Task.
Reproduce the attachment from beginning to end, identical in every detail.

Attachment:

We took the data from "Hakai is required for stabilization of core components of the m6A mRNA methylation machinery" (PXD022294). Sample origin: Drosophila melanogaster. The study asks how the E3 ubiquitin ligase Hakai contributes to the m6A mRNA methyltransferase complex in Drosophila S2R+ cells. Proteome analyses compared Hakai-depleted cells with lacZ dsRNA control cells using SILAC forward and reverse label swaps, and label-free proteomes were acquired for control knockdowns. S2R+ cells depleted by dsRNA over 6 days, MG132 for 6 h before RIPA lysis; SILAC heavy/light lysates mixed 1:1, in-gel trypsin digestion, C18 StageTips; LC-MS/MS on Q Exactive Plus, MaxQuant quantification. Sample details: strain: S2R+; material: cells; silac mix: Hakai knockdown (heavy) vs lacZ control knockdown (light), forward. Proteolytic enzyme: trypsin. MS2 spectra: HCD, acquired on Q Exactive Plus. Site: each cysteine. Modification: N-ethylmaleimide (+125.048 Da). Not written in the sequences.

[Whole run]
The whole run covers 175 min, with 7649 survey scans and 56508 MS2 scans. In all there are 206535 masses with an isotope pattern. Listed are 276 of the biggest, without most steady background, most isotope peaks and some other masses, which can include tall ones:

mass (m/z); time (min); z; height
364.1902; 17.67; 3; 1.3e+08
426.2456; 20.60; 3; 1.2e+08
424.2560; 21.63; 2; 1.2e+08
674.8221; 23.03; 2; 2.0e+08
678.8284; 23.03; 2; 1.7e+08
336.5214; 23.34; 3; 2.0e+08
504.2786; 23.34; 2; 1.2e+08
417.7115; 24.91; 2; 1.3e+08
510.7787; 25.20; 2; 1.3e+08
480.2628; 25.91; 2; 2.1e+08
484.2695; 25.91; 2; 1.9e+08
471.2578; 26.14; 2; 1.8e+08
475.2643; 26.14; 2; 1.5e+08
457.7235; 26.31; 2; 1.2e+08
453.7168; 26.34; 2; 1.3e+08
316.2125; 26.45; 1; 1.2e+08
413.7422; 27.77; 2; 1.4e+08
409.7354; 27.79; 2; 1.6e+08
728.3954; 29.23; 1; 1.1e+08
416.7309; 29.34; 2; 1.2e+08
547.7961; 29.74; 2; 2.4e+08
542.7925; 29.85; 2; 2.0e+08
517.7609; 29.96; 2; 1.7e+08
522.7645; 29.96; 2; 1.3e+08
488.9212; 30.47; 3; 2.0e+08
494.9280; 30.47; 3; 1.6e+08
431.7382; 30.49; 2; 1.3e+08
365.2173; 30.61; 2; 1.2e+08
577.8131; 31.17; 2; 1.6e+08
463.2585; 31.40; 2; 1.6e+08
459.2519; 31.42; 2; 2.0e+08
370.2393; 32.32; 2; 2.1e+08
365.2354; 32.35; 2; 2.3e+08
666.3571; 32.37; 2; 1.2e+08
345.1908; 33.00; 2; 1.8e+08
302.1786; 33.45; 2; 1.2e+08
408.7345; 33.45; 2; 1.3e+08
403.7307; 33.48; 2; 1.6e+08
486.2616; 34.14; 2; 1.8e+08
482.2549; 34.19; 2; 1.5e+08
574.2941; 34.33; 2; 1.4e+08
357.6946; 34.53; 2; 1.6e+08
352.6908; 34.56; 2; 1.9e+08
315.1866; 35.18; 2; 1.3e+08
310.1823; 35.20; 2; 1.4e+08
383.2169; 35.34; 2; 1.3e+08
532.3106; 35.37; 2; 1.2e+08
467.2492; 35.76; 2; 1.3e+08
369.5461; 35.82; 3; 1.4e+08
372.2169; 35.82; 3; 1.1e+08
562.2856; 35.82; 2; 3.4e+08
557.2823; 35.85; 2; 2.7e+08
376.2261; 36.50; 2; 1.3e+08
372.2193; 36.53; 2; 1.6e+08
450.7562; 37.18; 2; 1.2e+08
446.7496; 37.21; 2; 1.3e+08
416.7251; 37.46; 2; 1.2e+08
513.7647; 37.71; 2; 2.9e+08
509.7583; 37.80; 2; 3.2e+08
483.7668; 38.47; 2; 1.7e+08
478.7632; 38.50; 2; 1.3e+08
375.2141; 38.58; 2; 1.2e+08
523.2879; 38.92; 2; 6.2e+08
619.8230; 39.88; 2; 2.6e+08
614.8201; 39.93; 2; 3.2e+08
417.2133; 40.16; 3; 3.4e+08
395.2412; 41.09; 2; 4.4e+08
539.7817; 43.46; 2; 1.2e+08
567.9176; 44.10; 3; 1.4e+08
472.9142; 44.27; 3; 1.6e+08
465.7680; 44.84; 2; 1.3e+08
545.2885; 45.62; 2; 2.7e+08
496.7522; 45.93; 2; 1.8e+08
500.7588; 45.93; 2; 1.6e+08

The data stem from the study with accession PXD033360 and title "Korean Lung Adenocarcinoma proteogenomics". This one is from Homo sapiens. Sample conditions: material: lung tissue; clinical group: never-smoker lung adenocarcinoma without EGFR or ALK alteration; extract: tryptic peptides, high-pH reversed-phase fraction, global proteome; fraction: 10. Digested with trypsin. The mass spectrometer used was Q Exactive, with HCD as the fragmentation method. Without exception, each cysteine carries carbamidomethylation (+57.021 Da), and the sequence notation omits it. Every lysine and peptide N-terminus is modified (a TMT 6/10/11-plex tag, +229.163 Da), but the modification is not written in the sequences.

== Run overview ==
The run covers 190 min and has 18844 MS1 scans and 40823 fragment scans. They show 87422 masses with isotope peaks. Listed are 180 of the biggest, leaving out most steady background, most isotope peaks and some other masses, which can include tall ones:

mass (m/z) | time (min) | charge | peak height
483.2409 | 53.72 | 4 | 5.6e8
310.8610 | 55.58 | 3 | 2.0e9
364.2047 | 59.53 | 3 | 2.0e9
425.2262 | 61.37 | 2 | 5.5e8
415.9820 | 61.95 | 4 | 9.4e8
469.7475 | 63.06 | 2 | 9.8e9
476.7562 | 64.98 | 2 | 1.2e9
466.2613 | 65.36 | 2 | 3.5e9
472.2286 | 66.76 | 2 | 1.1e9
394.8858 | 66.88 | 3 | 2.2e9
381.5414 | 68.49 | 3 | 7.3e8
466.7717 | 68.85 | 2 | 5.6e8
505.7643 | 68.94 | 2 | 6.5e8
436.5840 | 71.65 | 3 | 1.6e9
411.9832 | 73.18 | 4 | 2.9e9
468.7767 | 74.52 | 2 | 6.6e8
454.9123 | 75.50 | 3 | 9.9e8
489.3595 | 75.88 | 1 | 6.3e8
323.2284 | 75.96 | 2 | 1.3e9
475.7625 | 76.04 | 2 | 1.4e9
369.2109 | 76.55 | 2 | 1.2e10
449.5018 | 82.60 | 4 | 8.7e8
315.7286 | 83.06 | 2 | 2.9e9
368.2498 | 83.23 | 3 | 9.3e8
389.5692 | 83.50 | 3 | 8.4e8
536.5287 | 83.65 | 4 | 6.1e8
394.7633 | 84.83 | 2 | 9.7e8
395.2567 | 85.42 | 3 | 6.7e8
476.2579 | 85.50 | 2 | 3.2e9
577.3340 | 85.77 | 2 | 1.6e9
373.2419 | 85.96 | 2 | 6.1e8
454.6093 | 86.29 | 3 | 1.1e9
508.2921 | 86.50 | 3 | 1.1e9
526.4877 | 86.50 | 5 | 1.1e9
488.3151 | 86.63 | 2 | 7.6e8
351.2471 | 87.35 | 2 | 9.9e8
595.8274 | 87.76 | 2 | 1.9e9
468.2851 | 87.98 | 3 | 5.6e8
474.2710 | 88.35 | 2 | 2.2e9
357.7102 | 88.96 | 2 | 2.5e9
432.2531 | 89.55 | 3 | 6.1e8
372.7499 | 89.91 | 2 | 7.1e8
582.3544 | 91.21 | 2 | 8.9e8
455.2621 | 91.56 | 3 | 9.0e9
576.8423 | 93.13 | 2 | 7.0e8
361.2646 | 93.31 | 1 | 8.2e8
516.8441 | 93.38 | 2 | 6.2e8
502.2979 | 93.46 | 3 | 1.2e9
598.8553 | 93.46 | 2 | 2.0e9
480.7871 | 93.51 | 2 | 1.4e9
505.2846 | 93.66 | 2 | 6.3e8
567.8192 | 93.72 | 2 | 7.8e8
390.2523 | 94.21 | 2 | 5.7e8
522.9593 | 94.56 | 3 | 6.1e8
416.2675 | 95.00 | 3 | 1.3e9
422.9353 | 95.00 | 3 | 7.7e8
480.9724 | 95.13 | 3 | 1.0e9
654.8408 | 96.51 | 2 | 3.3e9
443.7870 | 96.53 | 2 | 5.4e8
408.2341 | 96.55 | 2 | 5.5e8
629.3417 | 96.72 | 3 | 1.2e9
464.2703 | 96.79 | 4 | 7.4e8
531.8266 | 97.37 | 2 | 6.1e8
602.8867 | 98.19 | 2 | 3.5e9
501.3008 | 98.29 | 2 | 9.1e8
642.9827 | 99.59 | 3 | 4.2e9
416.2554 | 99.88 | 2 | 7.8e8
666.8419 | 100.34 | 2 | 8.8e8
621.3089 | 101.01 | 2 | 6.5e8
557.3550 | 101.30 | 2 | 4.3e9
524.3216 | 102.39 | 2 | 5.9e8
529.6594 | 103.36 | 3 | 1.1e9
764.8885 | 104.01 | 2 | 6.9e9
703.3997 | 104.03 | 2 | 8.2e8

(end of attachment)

We took the data from "Hakai is required for stabilization of core components of the m6A mRNA methylation machinery" (PXD022294). Sample origin: Drosophila melanogaster. The study asks how the E3 ubiquitin ligase Hakai contributes to the m6A mRNA methyltransferase complex in Drosophila S2R+ cells. Proteome analyses compared Hakai-depleted cells with lacZ dsRNA control cells using SILAC forward and reverse label swaps, and label-free proteomes were acquired for control knockdowns. S2R+ cells depleted by dsRNA over 6 days, MG132 for 6 h before RIPA lysis; SILAC heavy/light lysates mixed 1:1, in-gel trypsin digestion, C18 StageTips; LC-MS/MS on Q Exactive Plus, MaxQuant quantification. Sample details: strain: S2R+; material: cells; silac mix: Hakai knockdown (heavy) vs lacZ control knockdown (light), forward. Proteolytic enzyme: trypsin. MS2 spectra: HCD, acquired on Q Exactive Plus. Site: each cysteine. Modification: N-ethylmaleimide (+125.048 Da). Not written in the sequences.

[Whole run]
The whole run covers 175 min, with 7649 survey scans and 56508 MS2 scans. In all there are 206535 masses with an isotope pattern. Listed are 276 of the biggest, without most steady background, most isotope peaks and some other masses, which can include tall ones:

mass (m/z); time (min); z; height
364.1902; 17.67; 3; 1.3e+08
426.2456; 20.60; 3; 1.2e+08
424.2560; 21.63; 2; 1.2e+08
674.8221; 23.03; 2; 2.0e+08
678.8284; 23.03; 2; 1.7e+08
336.5214; 23.34; 3; 2.0e+08
504.2786; 23.34; 2; 1.2e+08
417.7115; 24.91; 2; 1.3e+08
510.7787; 25.20; 2; 1.3e+08
480.2628; 25.91; 2; 2.1e+08
484.2695; 25.91; 2; 1.9e+08
471.2578; 26.14; 2; 1.8e+08
475.2643; 26.14; 2; 1.5e+08
457.7235; 26.31; 2; 1.2e+08
453.7168; 26.34; 2; 1.3e+08
316.2125; 26.45; 1; 1.2e+08
413.7422; 27.77; 2; 1.4e+08
409.7354; 27.79; 2; 1.6e+08
728.3954; 29.23; 1; 1.1e+08
416.7309; 29.34; 2; 1.2e+08
547.7961; 29.74; 2; 2.4e+08
542.7925; 29.85; 2; 2.0e+08
517.7609; 29.96; 2; 1.7e+08
522.7645; 29.96; 2; 1.3e+08
488.9212; 30.47; 3; 2.0e+08
494.9280; 30.47; 3; 1.6e+08
431.7382; 30.49; 2; 1.3e+08
365.2173; 30.61; 2; 1.2e+08
577.8131; 31.17; 2; 1.6e+08
463.2585; 31.40; 2; 1.6e+08
459.2519; 31.42; 2; 2.0e+08
370.2393; 32.32; 2; 2.1e+08
365.2354; 32.35; 2; 2.3e+08
666.3571; 32.37; 2; 1.2e+08
345.1908; 33.00; 2; 1.8e+08
302.1786; 33.45; 2; 1.2e+08
408.7345; 33.45; 2; 1.3e+08
403.7307; 33.48; 2; 1.6e+08
486.2616; 34.14; 2; 1.8e+08
482.2549; 34.19; 2; 1.5e+08
574.2941; 34.33; 2; 1.4e+08
357.6946; 34.53; 2; 1.6e+08
352.6908; 34.56; 2; 1.9e+08
315.1866; 35.18; 2; 1.3e+08
310.1823; 35.20; 2; 1.4e+08
383.2169; 35.34; 2; 1.3e+08
532.3106; 35.37; 2; 1.2e+08
467.2492; 35.76; 2; 1.3e+08
369.5461; 35.82; 3; 1.4e+08
372.2169; 35.82; 3; 1.1e+08
562.2856; 35.82; 2; 3.4e+08
557.2823; 35.85; 2; 2.7e+08
376.2261; 36.50; 2; 1.3e+08
372.2193; 36.53; 2; 1.6e+08
450.7562; 37.18; 2; 1.2e+08
446.7496; 37.21; 2; 1.3e+08
416.7251; 37.46; 2; 1.2e+08
513.7647; 37.71; 2; 2.9e+08
509.7583; 37.80; 2; 3.2e+08
483.7668; 38.47; 2; 1.7e+08
478.7632; 38.50; 2; 1.3e+08
375.2141; 38.58; 2; 1.2e+08
523.2879; 38.92; 2; 6.2e+08
619.8230; 39.88; 2; 2.6e+08
614.8201; 39.93; 2; 3.2e+08
417.2133; 40.16; 3; 3.4e+08
395.2412; 41.09; 2; 4.4e+08
539.7817; 43.46; 2; 1.2e+08
567.9176; 44.10; 3; 1.4e+08
472.9142; 44.27; 3; 1.6e+08
465.7680; 44.84; 2; 1.3e+08
545.2885; 45.62; 2; 2.7e+08
496.7522; 45.93; 2; 1.8e+08
500.7588; 45.93; 2; 1.6e+08

The data stem from the study with accession PXD033360 and title "Korean Lung Adenocarcinoma proteogenomics". This one is from Homo sapiens. Sample conditions: material: lung tissue; clinical group: never-smoker lung adenocarcinoma without EGFR or ALK alteration; extract: tryptic peptides, high-pH reversed-phase fraction, global proteome; fraction: 10. Digested with trypsin. The mass spectrometer used was Q Exactive, with HCD as the fragmentation method. Without exception, each cysteine carries carbamidomethylation (+57.021 Da), and the sequence notation omits it. Every lysine and peptide N-terminus is modified (a TMT 6/10/11-plex tag, +229.163 Da), but the modification is not written in the sequences.

== Run overview ==
The run covers 190 min and has 18844 MS1 scans and 40823 fragment scans. They show 87422 masses with isotope peaks. Listed are 180 of the biggest, leaving out most steady background, most isotope peaks and some other masses, which can include tall ones:

mass (m/z) | time (min) | charge | peak height
483.2409 | 53.72 | 4 | 5.6e8
310.8610 | 55.58 | 3 | 2.0e9
364.2047 | 59.53 | 3 | 2.0e9
425.2262 | 61.37 | 2 | 5.5e8
415.9820 | 61.95 | 4 | 9.4e8
469.7475 | 63.06 | 2 | 9.8e9
476.7562 | 64.98 | 2 | 1.2e9
466.2613 | 65.36 | 2 | 3.5e9
472.2286 | 66.76 | 2 | 1.1e9
394.8858 | 66.88 | 3 | 2.2e9
381.5414 | 68.49 | 3 | 7.3e8
466.7717 | 68.85 | 2 | 5.6e8
505.7643 | 68.94 | 2 | 6.5e8
436.5840 | 71.65 | 3 | 1.6e9
411.9832 | 73.18 | 4 | 2.9e9
468.7767 | 74.52 | 2 | 6.6e8
454.9123 | 75.50 | 3 | 9.9e8
489.3595 | 75.88 | 1 | 6.3e8
323.2284 | 75.96 | 2 | 1.3e9
475.7625 | 76.04 | 2 | 1.4e9
369.2109 | 76.55 | 2 | 1.2e10
449.5018 | 82.60 | 4 | 8.7e8
315.7286 | 83.06 | 2 | 2.9e9
368.2498 | 83.23 | 3 | 9.3e8
389.5692 | 83.50 | 3 | 8.4e8
536.5287 | 83.65 | 4 | 6.1e8
394.7633 | 84.83 | 2 | 9.7e8
395.2567 | 85.42 | 3 | 6.7e8
476.2579 | 85.50 | 2 | 3.2e9
577.3340 | 85.77 | 2 | 1.6e9
373.2419 | 85.96 | 2 | 6.1e8
454.6093 | 86.29 | 3 | 1.1e9
508.2921 | 86.50 | 3 | 1.1e9
526.4877 | 86.50 | 5 | 1.1e9
488.3151 | 86.63 | 2 | 7.6e8
351.2471 | 87.35 | 2 | 9.9e8
595.8274 | 87.76 | 2 | 1.9e9
468.2851 | 87.98 | 3 | 5.6e8
474.2710 | 88.35 | 2 | 2.2e9
357.7102 | 88.96 | 2 | 2.5e9
432.2531 | 89.55 | 3 | 6.1e8
372.7499 | 89.91 | 2 | 7.1e8
582.3544 | 91.21 | 2 | 8.9e8
455.2621 | 91.56 | 3 | 9.0e9
576.8423 | 93.13 | 2 | 7.0e8
361.2646 | 93.31 | 1 | 8.2e8
516.8441 | 93.38 | 2 | 6.2e8
502.2979 | 93.46 | 3 | 1.2e9
598.8553 | 93.46 | 2 | 2.0e9
480.7871 | 93.51 | 2 | 1.4e9
505.2846 | 93.66 | 2 | 6.3e8
567.8192 | 93.72 | 2 | 7.8e8
390.2523 | 94.21 | 2 | 5.7e8
522.9593 | 94.56 | 3 | 6.1e8
416.2675 | 95.00 | 3 | 1.3e9
422.9353 | 95.00 | 3 | 7.7e8
480.9724 | 95.13 | 3 | 1.0e9
654.8408 | 96.51 | 2 | 3.3e9
443.7870 | 96.53 | 2 | 5.4e8
408.2341 | 96.55 | 2 | 5.5e8
629.3417 | 96.72 | 3 | 1.2e9
464.2703 | 96.79 | 4 | 7.4e8
531.8266 | 97.37 | 2 | 6.1e8
602.8867 | 98.19 | 2 | 3.5e9
501.3008 | 98.29 | 2 | 9.1e8
642.9827 | 99.59 | 3 | 4.2e9
416.2554 | 99.88 | 2 | 7.8e8
666.8419 | 100.34 | 2 | 8.8e8
621.3089 | 101.01 | 2 | 6.5e8
557.3550 | 101.30 | 2 | 4.3e9
524.3216 | 102.39 | 2 | 5.9e8
529.6594 | 103.36 | 3 | 1.1e9
764.8885 | 104.01 | 2 | 6.9e9
703.3997 | 104.03 | 2 | 8.2e8